- When used with Apple Watch, Natural Cycles is 93% effective with typical use and 98% effective with perfect use, i.e. the same as if used with a basal thermometer or an Oura Ring
- This was shown in the clinical evaluation Natural Cycles conducted and then reviewed by the FDA. It’s important to note that using Natural Cycles perfectly means avoiding unprotected sex on days the app has identified as fertile (Red Days)
BBT and wrist temperature
When taking your oral temperature first thing in the morning, you are measuring your basal body temperature (BBT), which is the lowest value of the core body temperature (CBT) that happens when you sleep. It is well known that BBT is well correlated with ovulation, being lower in the follicular phase, and higher after ovulation has occurred. These established temperature patterns is how the Natural Cycles algorithm is able to determine if you have ovulated or not based on your temperature data.
When worn at night, an Apple Watch that has temperature sensors (Series 8 and higher), measures your wrist temperature. This measurement is related to the body temperature and can also be used to detect ovulation. While you sleep, your Apple Watch samples your temperature every five seconds.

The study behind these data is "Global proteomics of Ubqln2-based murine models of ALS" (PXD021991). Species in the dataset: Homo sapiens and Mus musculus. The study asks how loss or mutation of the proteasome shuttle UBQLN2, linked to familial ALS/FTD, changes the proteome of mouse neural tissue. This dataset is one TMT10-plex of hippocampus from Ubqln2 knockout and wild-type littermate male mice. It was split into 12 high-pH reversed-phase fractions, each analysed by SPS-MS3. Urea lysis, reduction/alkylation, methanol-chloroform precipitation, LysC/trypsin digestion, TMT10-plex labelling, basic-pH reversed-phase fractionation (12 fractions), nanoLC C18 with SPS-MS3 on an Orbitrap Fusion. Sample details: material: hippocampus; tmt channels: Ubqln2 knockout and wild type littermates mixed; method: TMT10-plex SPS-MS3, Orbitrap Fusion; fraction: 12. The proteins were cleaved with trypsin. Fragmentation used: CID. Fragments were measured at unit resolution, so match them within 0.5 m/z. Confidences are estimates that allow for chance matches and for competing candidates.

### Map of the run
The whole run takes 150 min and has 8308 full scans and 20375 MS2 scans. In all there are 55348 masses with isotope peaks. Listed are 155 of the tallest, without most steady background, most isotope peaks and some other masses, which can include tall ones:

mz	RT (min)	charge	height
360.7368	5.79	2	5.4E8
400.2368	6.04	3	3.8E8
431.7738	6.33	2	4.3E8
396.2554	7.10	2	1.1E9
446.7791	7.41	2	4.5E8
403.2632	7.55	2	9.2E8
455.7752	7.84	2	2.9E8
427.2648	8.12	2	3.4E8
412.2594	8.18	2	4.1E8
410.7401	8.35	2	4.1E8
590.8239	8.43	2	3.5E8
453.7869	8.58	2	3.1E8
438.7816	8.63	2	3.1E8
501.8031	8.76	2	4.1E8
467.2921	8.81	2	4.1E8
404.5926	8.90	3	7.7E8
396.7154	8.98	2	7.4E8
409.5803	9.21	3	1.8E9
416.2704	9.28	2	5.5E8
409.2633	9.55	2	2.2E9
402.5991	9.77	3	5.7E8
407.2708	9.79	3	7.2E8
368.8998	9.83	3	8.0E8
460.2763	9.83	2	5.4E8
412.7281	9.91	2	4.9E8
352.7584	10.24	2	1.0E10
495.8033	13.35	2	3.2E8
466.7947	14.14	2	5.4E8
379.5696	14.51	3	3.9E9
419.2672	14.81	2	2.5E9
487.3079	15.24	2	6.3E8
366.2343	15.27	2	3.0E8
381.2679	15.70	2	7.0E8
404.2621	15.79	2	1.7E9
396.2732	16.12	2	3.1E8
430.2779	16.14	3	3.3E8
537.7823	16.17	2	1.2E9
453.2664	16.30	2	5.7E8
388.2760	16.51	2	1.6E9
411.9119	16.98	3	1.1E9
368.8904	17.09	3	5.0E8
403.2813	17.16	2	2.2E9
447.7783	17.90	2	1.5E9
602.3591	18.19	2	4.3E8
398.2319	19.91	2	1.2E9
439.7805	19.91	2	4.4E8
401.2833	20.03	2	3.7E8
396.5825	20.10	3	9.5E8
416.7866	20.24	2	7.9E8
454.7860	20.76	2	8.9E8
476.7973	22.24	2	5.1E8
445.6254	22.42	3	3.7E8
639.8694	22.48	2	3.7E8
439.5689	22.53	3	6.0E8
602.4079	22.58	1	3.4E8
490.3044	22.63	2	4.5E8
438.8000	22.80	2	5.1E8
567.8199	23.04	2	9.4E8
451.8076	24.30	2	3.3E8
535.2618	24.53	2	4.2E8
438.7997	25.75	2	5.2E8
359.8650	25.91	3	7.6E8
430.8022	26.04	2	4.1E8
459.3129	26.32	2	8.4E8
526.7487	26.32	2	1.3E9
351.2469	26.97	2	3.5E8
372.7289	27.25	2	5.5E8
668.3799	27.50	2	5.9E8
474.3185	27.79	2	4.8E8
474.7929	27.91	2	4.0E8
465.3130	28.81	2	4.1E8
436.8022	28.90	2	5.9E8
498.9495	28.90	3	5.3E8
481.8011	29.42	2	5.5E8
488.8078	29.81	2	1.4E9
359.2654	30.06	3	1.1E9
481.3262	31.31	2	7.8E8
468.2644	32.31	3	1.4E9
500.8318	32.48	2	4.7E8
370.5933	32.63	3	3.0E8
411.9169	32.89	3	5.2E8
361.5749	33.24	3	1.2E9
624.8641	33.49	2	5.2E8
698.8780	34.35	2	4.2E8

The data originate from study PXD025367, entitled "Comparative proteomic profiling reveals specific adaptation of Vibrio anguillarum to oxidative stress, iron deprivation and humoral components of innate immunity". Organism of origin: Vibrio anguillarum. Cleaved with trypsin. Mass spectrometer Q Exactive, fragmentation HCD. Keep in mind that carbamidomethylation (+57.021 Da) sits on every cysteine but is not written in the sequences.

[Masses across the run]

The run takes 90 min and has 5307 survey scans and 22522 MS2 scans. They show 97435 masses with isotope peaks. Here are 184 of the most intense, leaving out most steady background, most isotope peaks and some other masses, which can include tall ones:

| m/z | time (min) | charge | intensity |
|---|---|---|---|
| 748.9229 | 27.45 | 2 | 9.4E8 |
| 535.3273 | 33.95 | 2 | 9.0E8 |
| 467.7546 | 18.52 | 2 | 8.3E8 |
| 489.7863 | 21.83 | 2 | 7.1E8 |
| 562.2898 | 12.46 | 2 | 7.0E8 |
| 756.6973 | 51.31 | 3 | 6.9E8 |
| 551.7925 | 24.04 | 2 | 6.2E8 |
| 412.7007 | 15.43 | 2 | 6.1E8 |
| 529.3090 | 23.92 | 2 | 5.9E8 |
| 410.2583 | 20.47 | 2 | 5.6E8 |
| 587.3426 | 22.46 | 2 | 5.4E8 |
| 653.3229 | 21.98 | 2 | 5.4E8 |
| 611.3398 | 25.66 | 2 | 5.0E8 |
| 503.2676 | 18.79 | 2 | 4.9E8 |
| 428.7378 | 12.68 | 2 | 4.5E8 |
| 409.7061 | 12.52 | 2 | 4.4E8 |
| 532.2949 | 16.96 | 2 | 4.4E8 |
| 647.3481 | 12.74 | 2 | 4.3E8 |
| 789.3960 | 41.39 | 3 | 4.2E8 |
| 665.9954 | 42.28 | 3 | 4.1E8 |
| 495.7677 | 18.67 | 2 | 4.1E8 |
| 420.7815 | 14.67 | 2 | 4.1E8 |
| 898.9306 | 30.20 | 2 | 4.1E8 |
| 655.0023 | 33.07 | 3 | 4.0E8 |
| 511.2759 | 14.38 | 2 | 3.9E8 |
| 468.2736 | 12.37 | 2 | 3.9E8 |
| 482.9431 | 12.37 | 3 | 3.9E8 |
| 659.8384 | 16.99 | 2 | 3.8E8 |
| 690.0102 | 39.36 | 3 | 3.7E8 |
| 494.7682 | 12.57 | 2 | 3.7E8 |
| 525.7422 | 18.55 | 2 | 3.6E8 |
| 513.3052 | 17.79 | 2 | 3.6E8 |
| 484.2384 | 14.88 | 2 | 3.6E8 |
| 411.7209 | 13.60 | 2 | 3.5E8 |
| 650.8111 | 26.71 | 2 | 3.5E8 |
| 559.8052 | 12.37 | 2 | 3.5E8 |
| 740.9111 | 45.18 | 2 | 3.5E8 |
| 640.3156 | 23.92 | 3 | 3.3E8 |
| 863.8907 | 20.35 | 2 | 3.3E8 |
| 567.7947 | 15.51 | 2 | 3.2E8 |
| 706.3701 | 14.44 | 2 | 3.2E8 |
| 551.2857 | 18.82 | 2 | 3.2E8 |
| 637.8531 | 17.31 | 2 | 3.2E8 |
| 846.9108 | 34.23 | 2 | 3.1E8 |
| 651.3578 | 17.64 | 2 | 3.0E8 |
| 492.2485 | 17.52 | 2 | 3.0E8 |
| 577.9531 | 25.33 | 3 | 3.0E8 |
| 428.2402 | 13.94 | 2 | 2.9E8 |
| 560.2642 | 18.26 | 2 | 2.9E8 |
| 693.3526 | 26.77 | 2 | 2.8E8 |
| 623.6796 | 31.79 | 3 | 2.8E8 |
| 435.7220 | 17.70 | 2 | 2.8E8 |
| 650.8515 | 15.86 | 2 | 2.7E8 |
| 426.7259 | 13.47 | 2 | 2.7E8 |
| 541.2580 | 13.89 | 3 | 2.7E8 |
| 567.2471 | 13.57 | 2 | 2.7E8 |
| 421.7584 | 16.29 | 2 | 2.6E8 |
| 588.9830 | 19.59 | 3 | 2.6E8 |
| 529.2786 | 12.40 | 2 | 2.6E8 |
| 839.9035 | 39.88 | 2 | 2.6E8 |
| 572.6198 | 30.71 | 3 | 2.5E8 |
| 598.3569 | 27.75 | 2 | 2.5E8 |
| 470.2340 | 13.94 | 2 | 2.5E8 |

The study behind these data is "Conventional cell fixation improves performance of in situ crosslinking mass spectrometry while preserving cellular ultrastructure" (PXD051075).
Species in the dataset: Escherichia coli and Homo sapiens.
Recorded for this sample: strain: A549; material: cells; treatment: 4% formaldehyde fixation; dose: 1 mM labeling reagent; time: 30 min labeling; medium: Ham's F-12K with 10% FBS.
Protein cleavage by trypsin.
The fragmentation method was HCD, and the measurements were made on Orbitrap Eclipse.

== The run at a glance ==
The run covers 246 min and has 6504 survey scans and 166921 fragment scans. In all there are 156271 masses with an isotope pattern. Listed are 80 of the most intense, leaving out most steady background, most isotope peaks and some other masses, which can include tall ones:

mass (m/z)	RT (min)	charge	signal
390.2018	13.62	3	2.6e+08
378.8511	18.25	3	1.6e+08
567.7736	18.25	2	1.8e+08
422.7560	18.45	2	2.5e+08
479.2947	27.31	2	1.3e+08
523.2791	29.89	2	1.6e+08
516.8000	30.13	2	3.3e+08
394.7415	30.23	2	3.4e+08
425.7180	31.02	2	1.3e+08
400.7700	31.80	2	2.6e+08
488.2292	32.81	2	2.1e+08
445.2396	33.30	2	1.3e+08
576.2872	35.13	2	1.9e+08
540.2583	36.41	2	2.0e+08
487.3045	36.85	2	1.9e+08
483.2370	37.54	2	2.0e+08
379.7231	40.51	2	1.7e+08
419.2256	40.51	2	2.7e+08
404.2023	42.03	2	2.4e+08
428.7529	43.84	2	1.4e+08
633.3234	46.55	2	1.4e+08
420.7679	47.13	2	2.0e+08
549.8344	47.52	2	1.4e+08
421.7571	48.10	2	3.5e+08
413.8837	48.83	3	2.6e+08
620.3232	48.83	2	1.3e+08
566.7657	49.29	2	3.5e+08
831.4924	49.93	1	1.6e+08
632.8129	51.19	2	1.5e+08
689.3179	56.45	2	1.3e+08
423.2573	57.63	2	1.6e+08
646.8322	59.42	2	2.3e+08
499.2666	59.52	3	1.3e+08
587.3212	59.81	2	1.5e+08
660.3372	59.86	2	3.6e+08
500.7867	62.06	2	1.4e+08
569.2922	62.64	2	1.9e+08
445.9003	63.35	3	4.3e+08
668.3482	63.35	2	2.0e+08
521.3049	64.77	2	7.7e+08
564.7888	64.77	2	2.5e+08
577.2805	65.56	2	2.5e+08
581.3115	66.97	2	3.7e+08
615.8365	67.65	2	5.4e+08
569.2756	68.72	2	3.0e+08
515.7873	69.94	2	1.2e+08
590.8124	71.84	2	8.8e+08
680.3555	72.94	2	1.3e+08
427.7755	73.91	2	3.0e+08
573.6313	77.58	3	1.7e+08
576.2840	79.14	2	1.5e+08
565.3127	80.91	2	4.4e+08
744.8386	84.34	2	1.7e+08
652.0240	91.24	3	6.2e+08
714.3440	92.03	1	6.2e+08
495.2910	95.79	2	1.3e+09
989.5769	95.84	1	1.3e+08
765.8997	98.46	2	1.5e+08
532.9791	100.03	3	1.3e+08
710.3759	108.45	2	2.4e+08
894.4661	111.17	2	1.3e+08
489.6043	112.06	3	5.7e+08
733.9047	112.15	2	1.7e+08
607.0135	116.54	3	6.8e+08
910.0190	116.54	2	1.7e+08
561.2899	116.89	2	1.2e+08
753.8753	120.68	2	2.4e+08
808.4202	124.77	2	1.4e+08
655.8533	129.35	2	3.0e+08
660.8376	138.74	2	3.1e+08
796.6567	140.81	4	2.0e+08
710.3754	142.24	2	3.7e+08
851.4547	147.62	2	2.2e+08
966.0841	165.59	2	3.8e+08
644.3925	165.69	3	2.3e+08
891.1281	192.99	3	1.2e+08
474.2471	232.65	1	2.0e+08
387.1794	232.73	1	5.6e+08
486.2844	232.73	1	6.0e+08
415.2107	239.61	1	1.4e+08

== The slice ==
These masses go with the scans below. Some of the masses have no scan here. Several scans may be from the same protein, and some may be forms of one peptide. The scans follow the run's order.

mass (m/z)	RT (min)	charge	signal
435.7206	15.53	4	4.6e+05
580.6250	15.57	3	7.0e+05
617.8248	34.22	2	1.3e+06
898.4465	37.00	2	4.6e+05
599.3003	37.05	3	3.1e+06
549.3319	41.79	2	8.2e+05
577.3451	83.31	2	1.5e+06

To improve accuracy and reduce bias from the outside environment, the Apple Watch has two temperature sensors—one on the back crystal, near your skin, and another just under the display. The data collected during the night is processed using Apple’s advanced algorithms that provide an aggregate temperature value for each night. This temperature value can be used by the Natural Cycles fertility algorithm to determine if you have ovulated.
It’s important to note that while BBT and wrist temperature can both be used to detect ovulation, they are two distinct physical quantities and should not be compared directly. Just like fever measurements when taken orally, rectally, in the armpit, in the ear, or on the forehead all will be different.
For this reason, the Natural Cycles algorithm will never mix temperatures taken orally with those taken from an Apple Watch, but will instead establish a new coverline for users switching from an oral thermometer to using an Apple Watch. This also means that you might experience some more Red Days than usual in the first cycle after switching devices, since the algorithm now has less temperature data to go on at first and always errs on the side of caution.
Using the NC° app with Apple Watch: clinical evaluation results
Immediately following Apple’s announcement that they would be adding temperature sensors to Apple Watch, Natural Cycles users began asking for this integration. This quickly became our number one user request and our Research Team began validating the quality of the wrist temperature data, just as we had done with the Oura Ring.